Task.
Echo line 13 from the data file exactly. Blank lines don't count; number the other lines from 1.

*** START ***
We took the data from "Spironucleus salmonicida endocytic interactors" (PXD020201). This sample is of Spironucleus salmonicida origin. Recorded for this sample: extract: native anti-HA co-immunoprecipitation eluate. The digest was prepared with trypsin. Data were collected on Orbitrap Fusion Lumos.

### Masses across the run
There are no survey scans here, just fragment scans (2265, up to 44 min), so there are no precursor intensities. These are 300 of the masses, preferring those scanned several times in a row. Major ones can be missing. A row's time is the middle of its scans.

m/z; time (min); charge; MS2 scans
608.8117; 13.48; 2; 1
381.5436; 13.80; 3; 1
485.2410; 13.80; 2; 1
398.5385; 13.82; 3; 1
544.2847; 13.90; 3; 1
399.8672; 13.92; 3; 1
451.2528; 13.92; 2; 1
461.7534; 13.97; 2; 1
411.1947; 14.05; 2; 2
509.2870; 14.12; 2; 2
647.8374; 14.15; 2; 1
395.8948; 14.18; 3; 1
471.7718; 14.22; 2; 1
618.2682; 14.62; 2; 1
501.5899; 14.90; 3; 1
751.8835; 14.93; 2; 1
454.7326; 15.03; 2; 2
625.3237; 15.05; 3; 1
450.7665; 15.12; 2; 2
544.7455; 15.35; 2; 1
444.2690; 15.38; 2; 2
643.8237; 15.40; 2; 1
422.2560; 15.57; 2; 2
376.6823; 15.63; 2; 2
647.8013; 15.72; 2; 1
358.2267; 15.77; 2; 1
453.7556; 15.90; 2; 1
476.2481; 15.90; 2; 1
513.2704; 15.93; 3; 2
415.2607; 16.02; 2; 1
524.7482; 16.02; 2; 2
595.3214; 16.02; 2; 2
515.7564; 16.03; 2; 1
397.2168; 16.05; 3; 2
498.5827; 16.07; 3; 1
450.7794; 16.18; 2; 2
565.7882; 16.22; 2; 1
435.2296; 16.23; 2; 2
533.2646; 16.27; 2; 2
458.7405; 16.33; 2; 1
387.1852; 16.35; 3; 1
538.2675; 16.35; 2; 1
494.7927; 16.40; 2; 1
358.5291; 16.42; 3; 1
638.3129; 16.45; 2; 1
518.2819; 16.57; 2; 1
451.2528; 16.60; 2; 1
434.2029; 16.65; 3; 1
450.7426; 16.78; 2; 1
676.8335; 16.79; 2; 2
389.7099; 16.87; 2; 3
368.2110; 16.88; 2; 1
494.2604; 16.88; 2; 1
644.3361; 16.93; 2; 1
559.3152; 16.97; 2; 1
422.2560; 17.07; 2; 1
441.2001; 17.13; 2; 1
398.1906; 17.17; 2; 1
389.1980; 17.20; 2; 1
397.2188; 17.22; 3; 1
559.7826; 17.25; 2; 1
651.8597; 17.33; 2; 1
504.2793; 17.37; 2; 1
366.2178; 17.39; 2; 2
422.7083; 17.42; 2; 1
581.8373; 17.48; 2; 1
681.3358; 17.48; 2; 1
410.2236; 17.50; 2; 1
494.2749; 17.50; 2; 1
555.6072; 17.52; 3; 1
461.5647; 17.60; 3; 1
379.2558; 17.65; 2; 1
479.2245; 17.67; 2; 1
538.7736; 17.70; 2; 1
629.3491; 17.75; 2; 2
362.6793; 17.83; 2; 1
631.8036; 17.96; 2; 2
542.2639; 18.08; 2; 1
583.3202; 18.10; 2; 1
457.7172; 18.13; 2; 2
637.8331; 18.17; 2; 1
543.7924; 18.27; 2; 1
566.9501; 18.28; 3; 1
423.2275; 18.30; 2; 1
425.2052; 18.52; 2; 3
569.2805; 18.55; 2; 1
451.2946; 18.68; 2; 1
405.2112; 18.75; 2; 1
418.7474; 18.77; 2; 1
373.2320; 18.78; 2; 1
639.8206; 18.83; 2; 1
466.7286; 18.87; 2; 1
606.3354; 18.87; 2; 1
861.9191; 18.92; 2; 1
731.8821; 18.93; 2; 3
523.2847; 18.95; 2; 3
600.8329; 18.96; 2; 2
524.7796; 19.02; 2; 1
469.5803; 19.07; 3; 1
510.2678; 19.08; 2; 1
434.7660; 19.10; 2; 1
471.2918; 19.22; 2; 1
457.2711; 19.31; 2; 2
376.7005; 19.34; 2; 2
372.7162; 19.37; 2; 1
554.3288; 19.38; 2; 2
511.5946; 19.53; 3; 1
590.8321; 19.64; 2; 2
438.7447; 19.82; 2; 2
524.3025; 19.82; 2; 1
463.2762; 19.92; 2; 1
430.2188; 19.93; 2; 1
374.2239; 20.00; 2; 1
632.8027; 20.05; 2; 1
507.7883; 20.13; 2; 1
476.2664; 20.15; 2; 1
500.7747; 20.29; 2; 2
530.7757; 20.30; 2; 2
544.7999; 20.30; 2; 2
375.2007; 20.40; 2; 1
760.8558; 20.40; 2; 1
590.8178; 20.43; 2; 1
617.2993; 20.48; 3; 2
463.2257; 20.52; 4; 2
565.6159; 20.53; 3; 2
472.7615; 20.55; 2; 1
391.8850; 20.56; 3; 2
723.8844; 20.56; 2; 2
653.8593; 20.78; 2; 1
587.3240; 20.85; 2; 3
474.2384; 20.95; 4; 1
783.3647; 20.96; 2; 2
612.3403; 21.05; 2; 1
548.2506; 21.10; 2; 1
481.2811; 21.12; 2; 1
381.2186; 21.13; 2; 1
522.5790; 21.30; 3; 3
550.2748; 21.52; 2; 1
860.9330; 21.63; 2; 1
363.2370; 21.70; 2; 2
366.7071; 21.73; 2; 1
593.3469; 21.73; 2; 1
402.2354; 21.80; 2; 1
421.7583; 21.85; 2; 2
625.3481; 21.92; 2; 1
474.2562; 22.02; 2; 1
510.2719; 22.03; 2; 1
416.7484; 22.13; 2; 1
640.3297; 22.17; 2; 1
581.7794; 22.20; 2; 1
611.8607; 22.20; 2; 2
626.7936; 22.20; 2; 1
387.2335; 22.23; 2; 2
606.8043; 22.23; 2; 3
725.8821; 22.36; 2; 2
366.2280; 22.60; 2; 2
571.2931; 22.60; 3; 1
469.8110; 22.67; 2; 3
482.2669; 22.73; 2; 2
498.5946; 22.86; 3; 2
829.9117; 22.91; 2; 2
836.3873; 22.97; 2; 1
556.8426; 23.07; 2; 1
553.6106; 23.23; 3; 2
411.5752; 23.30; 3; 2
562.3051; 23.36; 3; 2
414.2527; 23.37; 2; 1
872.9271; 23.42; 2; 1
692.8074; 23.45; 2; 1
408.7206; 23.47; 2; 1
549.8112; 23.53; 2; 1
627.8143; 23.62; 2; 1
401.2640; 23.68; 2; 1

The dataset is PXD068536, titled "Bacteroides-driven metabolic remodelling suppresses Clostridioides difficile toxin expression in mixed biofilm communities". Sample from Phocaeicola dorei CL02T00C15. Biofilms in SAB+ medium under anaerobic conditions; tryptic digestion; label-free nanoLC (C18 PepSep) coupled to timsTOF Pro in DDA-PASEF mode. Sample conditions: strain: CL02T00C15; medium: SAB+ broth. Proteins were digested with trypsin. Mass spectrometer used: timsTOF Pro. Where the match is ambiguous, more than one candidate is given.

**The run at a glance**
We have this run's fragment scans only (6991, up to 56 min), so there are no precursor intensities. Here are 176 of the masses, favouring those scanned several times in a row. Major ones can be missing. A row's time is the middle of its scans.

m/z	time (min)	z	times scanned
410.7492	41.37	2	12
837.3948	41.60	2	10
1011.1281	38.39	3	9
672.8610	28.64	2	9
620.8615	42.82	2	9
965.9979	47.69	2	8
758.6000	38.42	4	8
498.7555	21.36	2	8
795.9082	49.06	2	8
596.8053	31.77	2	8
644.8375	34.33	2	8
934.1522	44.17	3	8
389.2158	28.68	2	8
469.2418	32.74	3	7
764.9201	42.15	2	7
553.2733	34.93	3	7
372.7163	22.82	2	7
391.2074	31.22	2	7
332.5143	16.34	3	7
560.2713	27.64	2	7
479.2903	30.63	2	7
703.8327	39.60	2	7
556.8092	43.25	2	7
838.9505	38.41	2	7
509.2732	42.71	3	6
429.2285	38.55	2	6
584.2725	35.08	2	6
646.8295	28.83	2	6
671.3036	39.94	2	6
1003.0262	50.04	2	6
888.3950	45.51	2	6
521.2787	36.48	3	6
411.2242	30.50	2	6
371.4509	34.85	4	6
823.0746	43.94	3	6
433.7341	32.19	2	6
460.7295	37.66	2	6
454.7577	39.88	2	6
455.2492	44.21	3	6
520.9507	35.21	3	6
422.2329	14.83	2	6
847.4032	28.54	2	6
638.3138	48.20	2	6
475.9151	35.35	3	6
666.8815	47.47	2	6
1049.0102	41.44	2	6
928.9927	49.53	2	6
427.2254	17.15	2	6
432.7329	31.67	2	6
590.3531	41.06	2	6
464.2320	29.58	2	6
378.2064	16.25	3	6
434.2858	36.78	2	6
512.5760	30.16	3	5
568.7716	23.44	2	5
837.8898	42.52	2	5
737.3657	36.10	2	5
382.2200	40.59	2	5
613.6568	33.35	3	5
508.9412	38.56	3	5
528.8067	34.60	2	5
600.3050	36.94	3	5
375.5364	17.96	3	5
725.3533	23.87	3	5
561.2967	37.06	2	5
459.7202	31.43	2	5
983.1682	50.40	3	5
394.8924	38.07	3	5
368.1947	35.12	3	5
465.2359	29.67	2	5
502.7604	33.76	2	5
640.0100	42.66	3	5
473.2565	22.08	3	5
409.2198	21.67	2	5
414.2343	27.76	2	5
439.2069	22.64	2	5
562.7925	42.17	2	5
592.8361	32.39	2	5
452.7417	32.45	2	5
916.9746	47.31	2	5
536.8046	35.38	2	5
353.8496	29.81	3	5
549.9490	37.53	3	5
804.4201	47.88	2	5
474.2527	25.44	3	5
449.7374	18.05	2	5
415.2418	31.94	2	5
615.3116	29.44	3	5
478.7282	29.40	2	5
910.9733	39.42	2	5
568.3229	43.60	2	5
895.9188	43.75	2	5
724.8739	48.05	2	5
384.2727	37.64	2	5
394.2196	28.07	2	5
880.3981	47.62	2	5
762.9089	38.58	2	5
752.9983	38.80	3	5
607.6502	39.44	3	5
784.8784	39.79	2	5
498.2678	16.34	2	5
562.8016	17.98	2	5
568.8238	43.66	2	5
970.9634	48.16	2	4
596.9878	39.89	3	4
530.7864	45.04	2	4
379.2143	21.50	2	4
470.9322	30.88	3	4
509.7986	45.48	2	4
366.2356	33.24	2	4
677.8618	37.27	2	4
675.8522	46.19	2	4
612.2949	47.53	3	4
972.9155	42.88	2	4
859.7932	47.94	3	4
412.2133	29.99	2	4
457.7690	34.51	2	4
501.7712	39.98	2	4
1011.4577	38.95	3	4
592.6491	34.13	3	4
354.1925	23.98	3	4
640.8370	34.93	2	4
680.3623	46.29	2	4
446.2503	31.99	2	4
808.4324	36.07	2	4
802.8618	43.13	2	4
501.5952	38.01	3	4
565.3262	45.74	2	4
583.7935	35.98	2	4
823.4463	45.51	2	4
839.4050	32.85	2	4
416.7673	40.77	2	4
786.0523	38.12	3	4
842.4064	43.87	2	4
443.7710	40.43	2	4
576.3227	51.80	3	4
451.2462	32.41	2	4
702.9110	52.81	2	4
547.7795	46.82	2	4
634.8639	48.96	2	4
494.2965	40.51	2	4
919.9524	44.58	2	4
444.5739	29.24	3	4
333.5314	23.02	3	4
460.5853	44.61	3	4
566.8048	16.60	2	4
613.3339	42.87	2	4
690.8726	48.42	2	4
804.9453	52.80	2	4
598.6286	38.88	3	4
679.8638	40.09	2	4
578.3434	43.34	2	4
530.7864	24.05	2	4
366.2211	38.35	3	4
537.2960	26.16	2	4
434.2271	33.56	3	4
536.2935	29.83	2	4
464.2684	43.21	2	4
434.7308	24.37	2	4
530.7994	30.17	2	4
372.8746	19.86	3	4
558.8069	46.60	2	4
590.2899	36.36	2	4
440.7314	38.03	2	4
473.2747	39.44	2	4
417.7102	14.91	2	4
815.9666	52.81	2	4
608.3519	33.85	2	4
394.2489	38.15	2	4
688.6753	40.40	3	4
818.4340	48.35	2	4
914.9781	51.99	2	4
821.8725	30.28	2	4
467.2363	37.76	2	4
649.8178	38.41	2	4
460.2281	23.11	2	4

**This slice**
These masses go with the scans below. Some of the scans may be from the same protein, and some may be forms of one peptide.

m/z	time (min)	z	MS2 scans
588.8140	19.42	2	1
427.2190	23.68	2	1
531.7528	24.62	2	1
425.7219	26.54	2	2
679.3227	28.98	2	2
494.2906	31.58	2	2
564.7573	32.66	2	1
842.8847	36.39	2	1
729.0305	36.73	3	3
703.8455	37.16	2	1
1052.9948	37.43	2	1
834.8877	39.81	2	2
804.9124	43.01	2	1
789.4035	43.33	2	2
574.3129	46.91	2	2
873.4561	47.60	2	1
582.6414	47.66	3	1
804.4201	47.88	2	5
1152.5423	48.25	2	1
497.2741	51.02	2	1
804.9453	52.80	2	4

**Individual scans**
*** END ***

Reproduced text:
411.1947; 14.05; 2; 2